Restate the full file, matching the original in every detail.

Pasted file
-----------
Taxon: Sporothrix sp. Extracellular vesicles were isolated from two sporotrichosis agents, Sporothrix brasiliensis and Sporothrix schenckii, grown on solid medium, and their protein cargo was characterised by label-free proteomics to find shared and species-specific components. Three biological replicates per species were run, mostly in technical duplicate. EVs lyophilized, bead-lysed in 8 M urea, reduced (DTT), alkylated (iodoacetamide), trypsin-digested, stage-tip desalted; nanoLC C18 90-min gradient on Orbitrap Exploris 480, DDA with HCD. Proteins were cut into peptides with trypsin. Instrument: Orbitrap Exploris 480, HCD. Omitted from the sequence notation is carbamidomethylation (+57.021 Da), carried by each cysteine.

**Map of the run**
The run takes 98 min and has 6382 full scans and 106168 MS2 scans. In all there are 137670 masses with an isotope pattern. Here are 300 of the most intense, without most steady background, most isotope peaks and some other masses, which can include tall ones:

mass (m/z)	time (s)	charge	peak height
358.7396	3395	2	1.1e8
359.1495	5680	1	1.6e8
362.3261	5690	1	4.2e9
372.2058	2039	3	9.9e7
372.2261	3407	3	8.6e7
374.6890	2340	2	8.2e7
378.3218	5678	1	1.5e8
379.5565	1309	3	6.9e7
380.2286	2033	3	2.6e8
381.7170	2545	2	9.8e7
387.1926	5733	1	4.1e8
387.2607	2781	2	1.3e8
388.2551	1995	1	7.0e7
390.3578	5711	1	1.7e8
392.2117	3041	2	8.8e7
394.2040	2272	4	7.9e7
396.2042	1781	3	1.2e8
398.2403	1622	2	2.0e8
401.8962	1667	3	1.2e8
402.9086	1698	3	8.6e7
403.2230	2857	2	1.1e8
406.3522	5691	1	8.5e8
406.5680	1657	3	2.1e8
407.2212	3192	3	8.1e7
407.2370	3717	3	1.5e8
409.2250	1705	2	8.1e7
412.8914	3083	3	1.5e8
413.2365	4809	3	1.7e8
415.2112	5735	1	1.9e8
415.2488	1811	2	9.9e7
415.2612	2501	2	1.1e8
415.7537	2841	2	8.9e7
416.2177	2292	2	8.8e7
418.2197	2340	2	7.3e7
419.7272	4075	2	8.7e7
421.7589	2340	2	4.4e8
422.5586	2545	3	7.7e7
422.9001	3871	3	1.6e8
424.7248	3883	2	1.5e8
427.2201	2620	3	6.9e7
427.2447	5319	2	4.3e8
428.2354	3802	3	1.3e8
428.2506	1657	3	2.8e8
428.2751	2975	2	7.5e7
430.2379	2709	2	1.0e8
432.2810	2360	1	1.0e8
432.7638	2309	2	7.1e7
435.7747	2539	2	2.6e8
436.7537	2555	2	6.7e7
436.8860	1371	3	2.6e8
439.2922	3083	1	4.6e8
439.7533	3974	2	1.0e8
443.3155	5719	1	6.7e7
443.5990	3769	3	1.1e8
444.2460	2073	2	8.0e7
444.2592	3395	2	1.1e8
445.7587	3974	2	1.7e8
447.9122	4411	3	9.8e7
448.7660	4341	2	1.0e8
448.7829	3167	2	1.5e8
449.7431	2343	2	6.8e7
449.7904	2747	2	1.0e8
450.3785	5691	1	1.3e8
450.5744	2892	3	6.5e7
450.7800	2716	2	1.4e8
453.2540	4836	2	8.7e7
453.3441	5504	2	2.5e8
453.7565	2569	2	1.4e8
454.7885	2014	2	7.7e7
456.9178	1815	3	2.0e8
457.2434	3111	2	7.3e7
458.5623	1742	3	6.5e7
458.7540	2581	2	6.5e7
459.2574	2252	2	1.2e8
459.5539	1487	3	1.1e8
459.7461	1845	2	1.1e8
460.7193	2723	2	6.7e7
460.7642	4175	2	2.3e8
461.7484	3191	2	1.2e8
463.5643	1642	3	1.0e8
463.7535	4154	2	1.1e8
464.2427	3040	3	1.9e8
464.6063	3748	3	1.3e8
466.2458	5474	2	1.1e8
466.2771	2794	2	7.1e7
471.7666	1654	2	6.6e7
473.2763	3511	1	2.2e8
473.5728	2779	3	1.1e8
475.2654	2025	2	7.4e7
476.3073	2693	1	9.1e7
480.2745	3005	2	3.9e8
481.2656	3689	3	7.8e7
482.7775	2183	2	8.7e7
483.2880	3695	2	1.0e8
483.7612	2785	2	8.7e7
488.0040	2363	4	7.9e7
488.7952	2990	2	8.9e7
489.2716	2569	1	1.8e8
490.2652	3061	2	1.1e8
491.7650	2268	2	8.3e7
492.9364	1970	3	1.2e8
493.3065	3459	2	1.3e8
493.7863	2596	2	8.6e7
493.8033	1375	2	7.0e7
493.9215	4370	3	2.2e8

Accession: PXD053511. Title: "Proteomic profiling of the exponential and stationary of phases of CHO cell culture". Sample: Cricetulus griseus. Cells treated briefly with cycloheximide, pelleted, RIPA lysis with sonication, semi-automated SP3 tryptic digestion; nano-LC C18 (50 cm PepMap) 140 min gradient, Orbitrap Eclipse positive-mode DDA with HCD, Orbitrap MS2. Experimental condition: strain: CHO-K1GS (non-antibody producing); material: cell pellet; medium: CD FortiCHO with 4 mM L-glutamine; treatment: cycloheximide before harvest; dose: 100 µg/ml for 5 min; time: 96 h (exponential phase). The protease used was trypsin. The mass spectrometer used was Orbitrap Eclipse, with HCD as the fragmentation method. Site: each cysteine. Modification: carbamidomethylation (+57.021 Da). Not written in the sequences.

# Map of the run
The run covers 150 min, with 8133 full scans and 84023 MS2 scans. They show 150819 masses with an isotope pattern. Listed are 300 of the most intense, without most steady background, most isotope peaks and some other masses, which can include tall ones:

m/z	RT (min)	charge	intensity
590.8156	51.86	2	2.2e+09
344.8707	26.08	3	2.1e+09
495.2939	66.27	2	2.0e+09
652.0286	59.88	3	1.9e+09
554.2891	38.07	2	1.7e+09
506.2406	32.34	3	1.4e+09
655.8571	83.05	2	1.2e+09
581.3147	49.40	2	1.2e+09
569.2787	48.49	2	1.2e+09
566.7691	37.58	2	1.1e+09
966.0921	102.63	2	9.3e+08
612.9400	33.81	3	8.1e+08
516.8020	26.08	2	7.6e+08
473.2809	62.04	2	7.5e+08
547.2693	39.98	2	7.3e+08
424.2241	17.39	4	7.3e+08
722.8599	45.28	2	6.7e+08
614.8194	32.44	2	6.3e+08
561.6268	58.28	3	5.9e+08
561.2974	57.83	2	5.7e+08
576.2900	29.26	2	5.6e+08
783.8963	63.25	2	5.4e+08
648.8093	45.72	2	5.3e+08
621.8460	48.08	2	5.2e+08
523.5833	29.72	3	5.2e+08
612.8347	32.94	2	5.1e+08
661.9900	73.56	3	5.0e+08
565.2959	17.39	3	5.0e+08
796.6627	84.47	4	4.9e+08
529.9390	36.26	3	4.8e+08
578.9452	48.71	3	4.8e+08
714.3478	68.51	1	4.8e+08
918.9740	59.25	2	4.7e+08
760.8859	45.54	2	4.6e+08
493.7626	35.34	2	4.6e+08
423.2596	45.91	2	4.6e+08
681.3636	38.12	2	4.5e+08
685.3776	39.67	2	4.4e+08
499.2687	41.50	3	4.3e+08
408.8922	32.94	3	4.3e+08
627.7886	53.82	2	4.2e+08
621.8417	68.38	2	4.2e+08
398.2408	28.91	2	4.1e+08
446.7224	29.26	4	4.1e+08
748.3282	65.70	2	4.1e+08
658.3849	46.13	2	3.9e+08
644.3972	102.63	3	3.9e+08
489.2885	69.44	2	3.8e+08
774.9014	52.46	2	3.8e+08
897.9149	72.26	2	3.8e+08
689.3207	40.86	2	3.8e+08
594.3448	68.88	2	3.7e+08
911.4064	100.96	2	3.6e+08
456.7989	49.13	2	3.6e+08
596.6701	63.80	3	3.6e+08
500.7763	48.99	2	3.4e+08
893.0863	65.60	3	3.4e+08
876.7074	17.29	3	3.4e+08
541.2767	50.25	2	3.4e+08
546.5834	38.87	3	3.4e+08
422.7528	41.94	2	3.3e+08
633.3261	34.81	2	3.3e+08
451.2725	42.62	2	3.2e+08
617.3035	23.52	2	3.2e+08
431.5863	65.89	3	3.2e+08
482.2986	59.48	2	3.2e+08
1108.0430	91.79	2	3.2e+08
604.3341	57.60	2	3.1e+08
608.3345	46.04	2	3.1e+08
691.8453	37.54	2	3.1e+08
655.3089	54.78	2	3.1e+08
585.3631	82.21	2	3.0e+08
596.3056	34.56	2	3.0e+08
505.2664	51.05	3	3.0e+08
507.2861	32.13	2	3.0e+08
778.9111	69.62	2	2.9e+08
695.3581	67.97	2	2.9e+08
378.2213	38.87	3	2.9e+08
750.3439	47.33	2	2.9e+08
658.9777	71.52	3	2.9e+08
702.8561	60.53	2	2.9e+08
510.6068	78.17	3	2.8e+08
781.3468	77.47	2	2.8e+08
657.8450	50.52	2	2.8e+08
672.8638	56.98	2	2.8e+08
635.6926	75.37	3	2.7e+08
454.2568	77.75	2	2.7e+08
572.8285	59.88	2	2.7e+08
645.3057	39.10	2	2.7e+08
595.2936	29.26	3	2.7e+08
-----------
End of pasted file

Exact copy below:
Taxon: Sporothrix sp. Extracellular vesicles were isolated from two sporotrichosis agents, Sporothrix brasiliensis and Sporothrix schenckii, grown on solid medium, and their protein cargo was characterised by label-free proteomics to find shared and species-specific components. Three biological replicates per species were run, mostly in technical duplicate. EVs lyophilized, bead-lysed in 8 M urea, reduced (DTT), alkylated (iodoacetamide), trypsin-digested, stage-tip desalted; nanoLC C18 90-min gradient on Orbitrap Exploris 480, DDA with HCD. Proteins were cut into peptides with trypsin. Instrument: Orbitrap Exploris 480, HCD. Omitted from the sequence notation is carbamidomethylation (+57.021 Da), carried by each cysteine.

**Map of the run**
The run takes 98 min and has 6382 full scans and 106168 MS2 scans. In all there are 137670 masses with an isotope pattern. Here are 300 of the most intense, without most steady background, most isotope peaks and some other masses, which can include tall ones:

mass (m/z)	time (s)	charge	peak height
358.7396	3395	2	1.1e8
359.1495	5680	1	1.6e8
362.3261	5690	1	4.2e9
372.2058	2039	3	9.9e7
372.2261	3407	3	8.6e7
374.6890	2340	2	8.2e7
378.3218	5678	1	1.5e8
379.5565	1309	3	6.9e7
380.2286	2033	3	2.6e8
381.7170	2545	2	9.8e7
387.1926	5733	1	4.1e8
387.2607	2781	2	1.3e8
388.2551	1995	1	7.0e7
390.3578	5711	1	1.7e8
392.2117	3041	2	8.8e7
394.2040	2272	4	7.9e7
396.2042	1781	3	1.2e8
398.2403	1622	2	2.0e8
401.8962	1667	3	1.2e8
402.9086	1698	3	8.6e7
403.2230	2857	2	1.1e8
406.3522	5691	1	8.5e8
406.5680	1657	3	2.1e8
407.2212	3192	3	8.1e7
407.2370	3717	3	1.5e8
409.2250	1705	2	8.1e7
412.8914	3083	3	1.5e8
413.2365	4809	3	1.7e8
415.2112	5735	1	1.9e8
415.2488	1811	2	9.9e7
415.2612	2501	2	1.1e8
415.7537	2841	2	8.9e7
416.2177	2292	2	8.8e7
418.2197	2340	2	7.3e7
419.7272	4075	2	8.7e7
421.7589	2340	2	4.4e8
422.5586	2545	3	7.7e7
422.9001	3871	3	1.6e8
424.7248	3883	2	1.5e8
427.2201	2620	3	6.9e7
427.2447	5319	2	4.3e8
428.2354	3802	3	1.3e8
428.2506	1657	3	2.8e8
428.2751	2975	2	7.5e7
430.2379	2709	2	1.0e8
432.2810	2360	1	1.0e8
432.7638	2309	2	7.1e7
435.7747	2539	2	2.6e8
436.7537	2555	2	6.7e7
436.8860	1371	3	2.6e8
439.2922	3083	1	4.6e8
439.7533	3974	2	1.0e8
443.3155	5719	1	6.7e7
443.5990	3769	3	1.1e8
444.2460	2073	2	8.0e7
444.2592	3395	2	1.1e8
445.7587	3974	2	1.7e8
447.9122	4411	3	9.8e7
448.7660	4341	2	1.0e8
448.7829	3167	2	1.5e8
449.7431	2343	2	6.8e7
449.7904	2747	2	1.0e8
450.3785	5691	1	1.3e8
450.5744	2892	3	6.5e7
450.7800	2716	2	1.4e8
453.2540	4836	2	8.7e7
453.3441	5504	2	2.5e8
453.7565	2569	2	1.4e8
454.7885	2014	2	7.7e7
456.9178	1815	3	2.0e8
457.2434	3111	2	7.3e7
458.5623	1742	3	6.5e7
458.7540	2581	2	6.5e7
459.2574	2252	2	1.2e8
459.5539	1487	3	1.1e8
459.7461	1845	2	1.1e8
460.7193	2723	2	6.7e7
460.7642	4175	2	2.3e8
461.7484	3191	2	1.2e8
463.5643	1642	3	1.0e8
463.7535	4154	2	1.1e8
464.2427	3040	3	1.9e8
464.6063	3748	3	1.3e8
466.2458	5474	2	1.1e8
466.2771	2794	2	7.1e7
471.7666	1654	2	6.6e7
473.2763	3511	1	2.2e8
473.5728	2779	3	1.1e8
475.2654	2025	2	7.4e7
476.3073	2693	1	9.1e7
480.2745	3005	2	3.9e8
481.2656	3689	3	7.8e7
482.7775	2183	2	8.7e7
483.2880	3695	2	1.0e8
483.7612	2785	2	8.7e7
488.0040	2363	4	7.9e7
488.7952	2990	2	8.9e7
489.2716	2569	1	1.8e8
490.2652	3061	2	1.1e8
491.7650	2268	2	8.3e7
492.9364	1970	3	1.2e8
493.3065	3459	2	1.3e8
493.7863	2596	2	8.6e7
493.8033	1375	2	7.0e7
493.9215	4370	3	2.2e8

Accession: PXD053511. Title: "Proteomic profiling of the exponential and stationary of phases of CHO cell culture". Sample: Cricetulus griseus. Cells treated briefly with cycloheximide, pelleted, RIPA lysis with sonication, semi-automated SP3 tryptic digestion; nano-LC C18 (50 cm PepMap) 140 min gradient, Orbitrap Eclipse positive-mode DDA with HCD, Orbitrap MS2. Experimental condition: strain: CHO-K1GS (non-antibody producing); material: cell pellet; medium: CD FortiCHO with 4 mM L-glutamine; treatment: cycloheximide before harvest; dose: 100 µg/ml for 5 min; time: 96 h (exponential phase). The protease used was trypsin. The mass spectrometer used was Orbitrap Eclipse, with HCD as the fragmentation method. Site: each cysteine. Modification: carbamidomethylation (+57.021 Da). Not written in the sequences.

# Map of the run
The run covers 150 min, with 8133 full scans and 84023 MS2 scans. They show 150819 masses with an isotope pattern. Listed are 300 of the most intense, without most steady background, most isotope peaks and some other masses, which can include tall ones:

m/z	RT (min)	charge	intensity
590.8156	51.86	2	2.2e+09
344.8707	26.08	3	2.1e+09
495.2939	66.27	2	2.0e+09
652.0286	59.88	3	1.9e+09
554.2891	38.07	2	1.7e+09
506.2406	32.34	3	1.4e+09
655.8571	83.05	2	1.2e+09
581.3147	49.40	2	1.2e+09
569.2787	48.49	2	1.2e+09
566.7691	37.58	2	1.1e+09
966.0921	102.63	2	9.3e+08
612.9400	33.81	3	8.1e+08
516.8020	26.08	2	7.6e+08
473.2809	62.04	2	7.5e+08
547.2693	39.98	2	7.3e+08
424.2241	17.39	4	7.3e+08
722.8599	45.28	2	6.7e+08
614.8194	32.44	2	6.3e+08
561.6268	58.28	3	5.9e+08
561.2974	57.83	2	5.7e+08
576.2900	29.26	2	5.6e+08
783.8963	63.25	2	5.4e+08
648.8093	45.72	2	5.3e+08
621.8460	48.08	2	5.2e+08
523.5833	29.72	3	5.2e+08
612.8347	32.94	2	5.1e+08
661.9900	73.56	3	5.0e+08
565.2959	17.39	3	5.0e+08
796.6627	84.47	4	4.9e+08
529.9390	36.26	3	4.8e+08
578.9452	48.71	3	4.8e+08
714.3478	68.51	1	4.8e+08
918.9740	59.25	2	4.7e+08
760.8859	45.54	2	4.6e+08
493.7626	35.34	2	4.6e+08
423.2596	45.91	2	4.6e+08
681.3636	38.12	2	4.5e+08
685.3776	39.67	2	4.4e+08
499.2687	41.50	3	4.3e+08
408.8922	32.94	3	4.3e+08
627.7886	53.82	2	4.2e+08
621.8417	68.38	2	4.2e+08
398.2408	28.91	2	4.1e+08
446.7224	29.26	4	4.1e+08
748.3282	65.70	2	4.1e+08
658.3849	46.13	2	3.9e+08
644.3972	102.63	3	3.9e+08
489.2885	69.44	2	3.8e+08
774.9014	52.46	2	3.8e+08
897.9149	72.26	2	3.8e+08
689.3207	40.86	2	3.8e+08
594.3448	68.88	2	3.7e+08
911.4064	100.96	2	3.6e+08
456.7989	49.13	2	3.6e+08
596.6701	63.80	3	3.6e+08
500.7763	48.99	2	3.4e+08
893.0863	65.60	3	3.4e+08
876.7074	17.29	3	3.4e+08
541.2767	50.25	2	3.4e+08
546.5834	38.87	3	3.4e+08
422.7528	41.94	2	3.3e+08
633.3261	34.81	2	3.3e+08
451.2725	42.62	2	3.2e+08
617.3035	23.52	2	3.2e+08
431.5863	65.89	3	3.2e+08
482.2986	59.48	2	3.2e+08
1108.0430	91.79	2	3.2e+08
604.3341	57.60	2	3.1e+08
608.3345	46.04	2	3.1e+08
691.8453	37.54	2	3.1e+08
655.3089	54.78	2	3.1e+08
585.3631	82.21	2	3.0e+08
596.3056	34.56	2	3.0e+08
505.2664	51.05	3	3.0e+08
507.2861	32.13	2	3.0e+08
778.9111	69.62	2	2.9e+08
695.3581	67.97	2	2.9e+08
378.2213	38.87	3	2.9e+08
750.3439	47.33	2	2.9e+08
658.9777	71.52	3	2.9e+08
702.8561	60.53	2	2.9e+08
510.6068	78.17	3	2.8e+08
781.3468	77.47	2	2.8e+08
657.8450	50.52	2	2.8e+08
672.8638	56.98	2	2.8e+08
635.6926	75.37	3	2.7e+08
454.2568	77.75	2	2.7e+08
572.8285	59.88	2	2.7e+08
645.3057	39.10	2	2.7e+08
595.2936	29.26	3	2.7e+08